Learning disabilities affect an estimated 2.6 million children in the U.S. between the ages of 6 to 11. Learning disabilities are complex, language-based disorders that require complex solutions, including early identification and referral to qualified professionals. Because they can be very difficult to treat, learning disabilities have spawned a variety of controversial and scientifically unsupported alternative treatments, including vision therapy. Children with suspected learning disabilities should receive only individualized, evidenced-based diagnostic and educational interventions combined with psychological, medical and vision-oriented treatments as needed.
In a joint policy statement, “Learning Disabilities, Dyslexia, and Vision,” the American Academy of Pediatrics, the American Academy of Ophthalmology, the American Association for Pediatric Ophthalmology and Strabismus, and the American Association of Certified Orthoptists set out recommendations for identifying and treating dyslexia, a language-based disorder. While vision problems can interfere with the process of learning, vision problems are not the cause of dyslexia or learning disabilities.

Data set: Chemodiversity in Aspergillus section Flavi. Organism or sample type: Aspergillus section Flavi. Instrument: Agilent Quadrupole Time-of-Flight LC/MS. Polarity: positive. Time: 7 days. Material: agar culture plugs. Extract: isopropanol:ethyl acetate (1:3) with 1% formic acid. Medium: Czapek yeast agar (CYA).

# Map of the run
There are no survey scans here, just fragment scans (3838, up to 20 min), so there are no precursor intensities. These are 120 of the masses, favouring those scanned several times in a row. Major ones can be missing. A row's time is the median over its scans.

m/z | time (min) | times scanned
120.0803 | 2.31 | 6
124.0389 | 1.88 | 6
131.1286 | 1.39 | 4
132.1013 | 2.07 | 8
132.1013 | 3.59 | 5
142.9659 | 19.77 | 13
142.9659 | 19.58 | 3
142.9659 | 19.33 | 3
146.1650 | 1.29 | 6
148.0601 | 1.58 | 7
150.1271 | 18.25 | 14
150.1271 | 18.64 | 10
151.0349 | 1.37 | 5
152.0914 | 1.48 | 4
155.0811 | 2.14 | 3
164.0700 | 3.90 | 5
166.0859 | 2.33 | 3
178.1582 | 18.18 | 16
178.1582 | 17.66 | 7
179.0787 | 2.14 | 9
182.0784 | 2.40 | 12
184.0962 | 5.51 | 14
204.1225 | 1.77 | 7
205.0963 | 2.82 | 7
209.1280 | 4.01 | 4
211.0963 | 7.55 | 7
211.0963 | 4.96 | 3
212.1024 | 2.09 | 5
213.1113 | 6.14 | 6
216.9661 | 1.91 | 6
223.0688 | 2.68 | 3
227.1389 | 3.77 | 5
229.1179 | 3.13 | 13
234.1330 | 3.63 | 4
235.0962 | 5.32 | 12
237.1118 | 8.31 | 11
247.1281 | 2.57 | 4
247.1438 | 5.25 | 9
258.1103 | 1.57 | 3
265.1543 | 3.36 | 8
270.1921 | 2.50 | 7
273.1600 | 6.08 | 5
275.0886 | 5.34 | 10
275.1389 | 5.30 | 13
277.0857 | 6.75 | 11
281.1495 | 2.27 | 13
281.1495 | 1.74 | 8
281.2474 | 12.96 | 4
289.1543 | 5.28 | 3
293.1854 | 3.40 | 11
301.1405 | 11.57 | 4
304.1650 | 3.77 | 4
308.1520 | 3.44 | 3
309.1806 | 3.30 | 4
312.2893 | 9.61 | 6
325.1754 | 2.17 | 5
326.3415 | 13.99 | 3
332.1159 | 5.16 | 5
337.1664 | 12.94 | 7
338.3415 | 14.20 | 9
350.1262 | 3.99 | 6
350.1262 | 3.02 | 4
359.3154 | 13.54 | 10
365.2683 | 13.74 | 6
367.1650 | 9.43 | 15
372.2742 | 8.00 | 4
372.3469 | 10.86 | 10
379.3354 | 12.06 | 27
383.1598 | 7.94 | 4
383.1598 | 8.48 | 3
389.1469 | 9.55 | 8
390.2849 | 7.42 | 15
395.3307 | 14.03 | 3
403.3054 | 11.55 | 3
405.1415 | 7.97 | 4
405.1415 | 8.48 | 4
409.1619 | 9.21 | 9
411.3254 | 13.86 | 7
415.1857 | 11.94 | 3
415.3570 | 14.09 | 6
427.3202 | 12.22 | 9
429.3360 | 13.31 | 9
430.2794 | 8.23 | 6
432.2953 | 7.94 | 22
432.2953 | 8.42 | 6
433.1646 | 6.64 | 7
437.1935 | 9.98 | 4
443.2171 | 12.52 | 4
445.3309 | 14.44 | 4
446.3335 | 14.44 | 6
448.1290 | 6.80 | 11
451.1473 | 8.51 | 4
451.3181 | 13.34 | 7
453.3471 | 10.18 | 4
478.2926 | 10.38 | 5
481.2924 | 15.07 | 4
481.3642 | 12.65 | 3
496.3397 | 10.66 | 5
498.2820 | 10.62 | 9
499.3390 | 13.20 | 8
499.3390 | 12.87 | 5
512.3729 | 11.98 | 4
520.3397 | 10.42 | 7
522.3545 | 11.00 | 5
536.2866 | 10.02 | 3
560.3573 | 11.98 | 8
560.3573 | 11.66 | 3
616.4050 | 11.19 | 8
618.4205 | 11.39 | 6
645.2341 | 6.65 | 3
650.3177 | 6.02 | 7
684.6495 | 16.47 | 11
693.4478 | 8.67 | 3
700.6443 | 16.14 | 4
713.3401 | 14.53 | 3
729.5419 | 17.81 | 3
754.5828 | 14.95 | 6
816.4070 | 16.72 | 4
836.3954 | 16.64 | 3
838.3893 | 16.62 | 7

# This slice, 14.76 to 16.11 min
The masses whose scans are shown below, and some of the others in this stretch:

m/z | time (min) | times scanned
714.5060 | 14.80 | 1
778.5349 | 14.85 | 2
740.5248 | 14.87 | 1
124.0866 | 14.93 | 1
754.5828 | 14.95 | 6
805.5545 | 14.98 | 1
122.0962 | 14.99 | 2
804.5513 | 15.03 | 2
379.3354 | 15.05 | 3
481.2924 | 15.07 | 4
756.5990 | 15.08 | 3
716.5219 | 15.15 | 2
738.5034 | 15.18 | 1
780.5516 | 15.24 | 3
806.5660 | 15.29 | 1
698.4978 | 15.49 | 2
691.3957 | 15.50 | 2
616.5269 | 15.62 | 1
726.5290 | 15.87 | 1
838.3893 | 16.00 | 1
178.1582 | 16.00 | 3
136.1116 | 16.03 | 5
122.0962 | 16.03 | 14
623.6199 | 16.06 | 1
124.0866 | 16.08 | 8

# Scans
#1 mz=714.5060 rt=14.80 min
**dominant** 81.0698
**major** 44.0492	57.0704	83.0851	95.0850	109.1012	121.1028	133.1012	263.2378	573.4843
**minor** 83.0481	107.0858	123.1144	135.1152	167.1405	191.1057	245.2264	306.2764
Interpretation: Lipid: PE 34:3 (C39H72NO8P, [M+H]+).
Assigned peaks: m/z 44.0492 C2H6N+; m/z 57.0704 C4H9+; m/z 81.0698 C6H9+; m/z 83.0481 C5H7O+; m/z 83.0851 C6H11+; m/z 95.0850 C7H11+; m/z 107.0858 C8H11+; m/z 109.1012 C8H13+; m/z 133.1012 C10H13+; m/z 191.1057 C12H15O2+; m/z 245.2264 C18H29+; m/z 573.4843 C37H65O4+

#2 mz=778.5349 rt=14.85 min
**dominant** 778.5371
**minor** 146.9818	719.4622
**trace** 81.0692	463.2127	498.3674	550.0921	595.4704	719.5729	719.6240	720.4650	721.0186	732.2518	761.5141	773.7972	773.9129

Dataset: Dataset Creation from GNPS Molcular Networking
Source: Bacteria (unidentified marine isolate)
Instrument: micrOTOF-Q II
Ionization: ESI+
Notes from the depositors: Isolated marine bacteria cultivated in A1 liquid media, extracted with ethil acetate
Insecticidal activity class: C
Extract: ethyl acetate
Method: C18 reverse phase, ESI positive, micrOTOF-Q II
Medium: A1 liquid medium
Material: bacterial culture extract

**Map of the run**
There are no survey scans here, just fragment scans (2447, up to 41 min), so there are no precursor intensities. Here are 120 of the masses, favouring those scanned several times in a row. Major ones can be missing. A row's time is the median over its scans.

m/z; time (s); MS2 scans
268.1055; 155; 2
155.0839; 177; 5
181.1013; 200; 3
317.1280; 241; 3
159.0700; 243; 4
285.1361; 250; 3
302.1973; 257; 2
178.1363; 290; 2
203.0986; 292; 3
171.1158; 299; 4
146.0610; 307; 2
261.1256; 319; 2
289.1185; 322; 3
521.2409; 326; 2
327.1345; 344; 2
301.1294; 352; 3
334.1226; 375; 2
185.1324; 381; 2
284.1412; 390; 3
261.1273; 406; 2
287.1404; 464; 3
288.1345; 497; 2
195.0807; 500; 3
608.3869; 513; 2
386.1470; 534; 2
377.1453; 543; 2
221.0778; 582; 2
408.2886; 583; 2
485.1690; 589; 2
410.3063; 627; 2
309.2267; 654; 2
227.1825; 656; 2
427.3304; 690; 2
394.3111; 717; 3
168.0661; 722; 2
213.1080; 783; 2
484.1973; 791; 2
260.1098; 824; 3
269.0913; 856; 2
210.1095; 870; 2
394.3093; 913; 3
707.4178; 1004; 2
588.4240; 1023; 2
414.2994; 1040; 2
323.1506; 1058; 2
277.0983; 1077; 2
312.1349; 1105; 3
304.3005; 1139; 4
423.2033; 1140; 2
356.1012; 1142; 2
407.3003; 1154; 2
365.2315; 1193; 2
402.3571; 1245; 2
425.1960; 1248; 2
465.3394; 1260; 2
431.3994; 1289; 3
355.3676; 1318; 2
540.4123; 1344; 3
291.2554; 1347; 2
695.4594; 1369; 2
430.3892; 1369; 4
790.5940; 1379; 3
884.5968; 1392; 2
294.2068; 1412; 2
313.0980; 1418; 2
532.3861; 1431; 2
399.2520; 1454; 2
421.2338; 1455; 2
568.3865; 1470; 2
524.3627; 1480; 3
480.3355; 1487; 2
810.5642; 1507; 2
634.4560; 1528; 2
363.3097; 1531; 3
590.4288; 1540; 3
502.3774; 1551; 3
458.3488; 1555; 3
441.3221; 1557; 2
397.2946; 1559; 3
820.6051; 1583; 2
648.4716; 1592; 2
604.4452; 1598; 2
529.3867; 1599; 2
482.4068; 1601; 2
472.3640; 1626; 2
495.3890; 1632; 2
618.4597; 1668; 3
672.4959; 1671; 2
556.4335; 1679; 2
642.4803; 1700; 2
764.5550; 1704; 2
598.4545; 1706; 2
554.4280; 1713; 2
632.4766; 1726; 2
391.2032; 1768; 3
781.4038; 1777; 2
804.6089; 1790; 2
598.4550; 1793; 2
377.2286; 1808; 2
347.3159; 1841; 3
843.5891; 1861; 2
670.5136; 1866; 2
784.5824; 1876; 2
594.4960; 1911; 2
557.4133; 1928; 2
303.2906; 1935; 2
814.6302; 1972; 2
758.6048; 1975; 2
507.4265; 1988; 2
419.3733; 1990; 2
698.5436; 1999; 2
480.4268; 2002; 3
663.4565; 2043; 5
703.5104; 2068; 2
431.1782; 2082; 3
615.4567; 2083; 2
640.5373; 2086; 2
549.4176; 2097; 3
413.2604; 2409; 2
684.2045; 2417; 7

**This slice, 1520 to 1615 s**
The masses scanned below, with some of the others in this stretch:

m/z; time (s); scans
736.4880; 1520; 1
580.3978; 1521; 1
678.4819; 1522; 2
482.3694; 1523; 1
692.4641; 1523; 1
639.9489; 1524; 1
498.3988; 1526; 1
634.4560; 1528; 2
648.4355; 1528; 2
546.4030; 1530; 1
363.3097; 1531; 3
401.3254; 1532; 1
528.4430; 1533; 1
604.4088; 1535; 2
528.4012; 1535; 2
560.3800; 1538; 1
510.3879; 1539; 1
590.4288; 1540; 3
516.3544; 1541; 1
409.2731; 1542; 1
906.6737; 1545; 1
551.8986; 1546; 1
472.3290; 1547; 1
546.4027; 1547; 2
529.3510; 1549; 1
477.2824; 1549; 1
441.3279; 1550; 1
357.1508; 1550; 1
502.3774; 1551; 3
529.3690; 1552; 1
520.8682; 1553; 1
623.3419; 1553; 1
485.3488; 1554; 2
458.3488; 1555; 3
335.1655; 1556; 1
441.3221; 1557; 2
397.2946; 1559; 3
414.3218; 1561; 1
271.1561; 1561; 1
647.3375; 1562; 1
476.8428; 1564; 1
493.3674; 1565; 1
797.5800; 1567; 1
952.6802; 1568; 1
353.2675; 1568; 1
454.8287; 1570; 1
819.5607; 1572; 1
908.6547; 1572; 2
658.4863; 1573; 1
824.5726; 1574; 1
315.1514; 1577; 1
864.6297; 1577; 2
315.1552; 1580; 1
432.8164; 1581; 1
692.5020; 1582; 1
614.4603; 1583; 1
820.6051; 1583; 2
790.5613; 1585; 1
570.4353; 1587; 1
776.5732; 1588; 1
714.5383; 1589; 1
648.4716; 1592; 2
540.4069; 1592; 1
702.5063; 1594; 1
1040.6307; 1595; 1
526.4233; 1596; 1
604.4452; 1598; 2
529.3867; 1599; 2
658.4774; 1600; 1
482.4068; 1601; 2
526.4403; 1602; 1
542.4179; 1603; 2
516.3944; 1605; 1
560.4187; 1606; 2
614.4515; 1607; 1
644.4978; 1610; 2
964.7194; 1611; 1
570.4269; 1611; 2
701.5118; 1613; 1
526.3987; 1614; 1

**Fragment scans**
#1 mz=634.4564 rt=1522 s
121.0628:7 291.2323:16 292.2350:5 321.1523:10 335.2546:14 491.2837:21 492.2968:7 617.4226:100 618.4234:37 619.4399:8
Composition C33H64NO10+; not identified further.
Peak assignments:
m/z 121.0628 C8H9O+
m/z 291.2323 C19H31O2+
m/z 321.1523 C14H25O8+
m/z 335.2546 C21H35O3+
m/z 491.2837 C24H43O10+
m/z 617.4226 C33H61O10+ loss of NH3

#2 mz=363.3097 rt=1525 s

There is no scientific evidence to support the use of eye exercises, vision therapy, tinted lenses or filters to directly or indirectly treat learning disabilities, and such therapies are not recommended or endorsed. There is no valid evidence that children participating in vision therapy are more responsive to educational instruction than children who do not participate.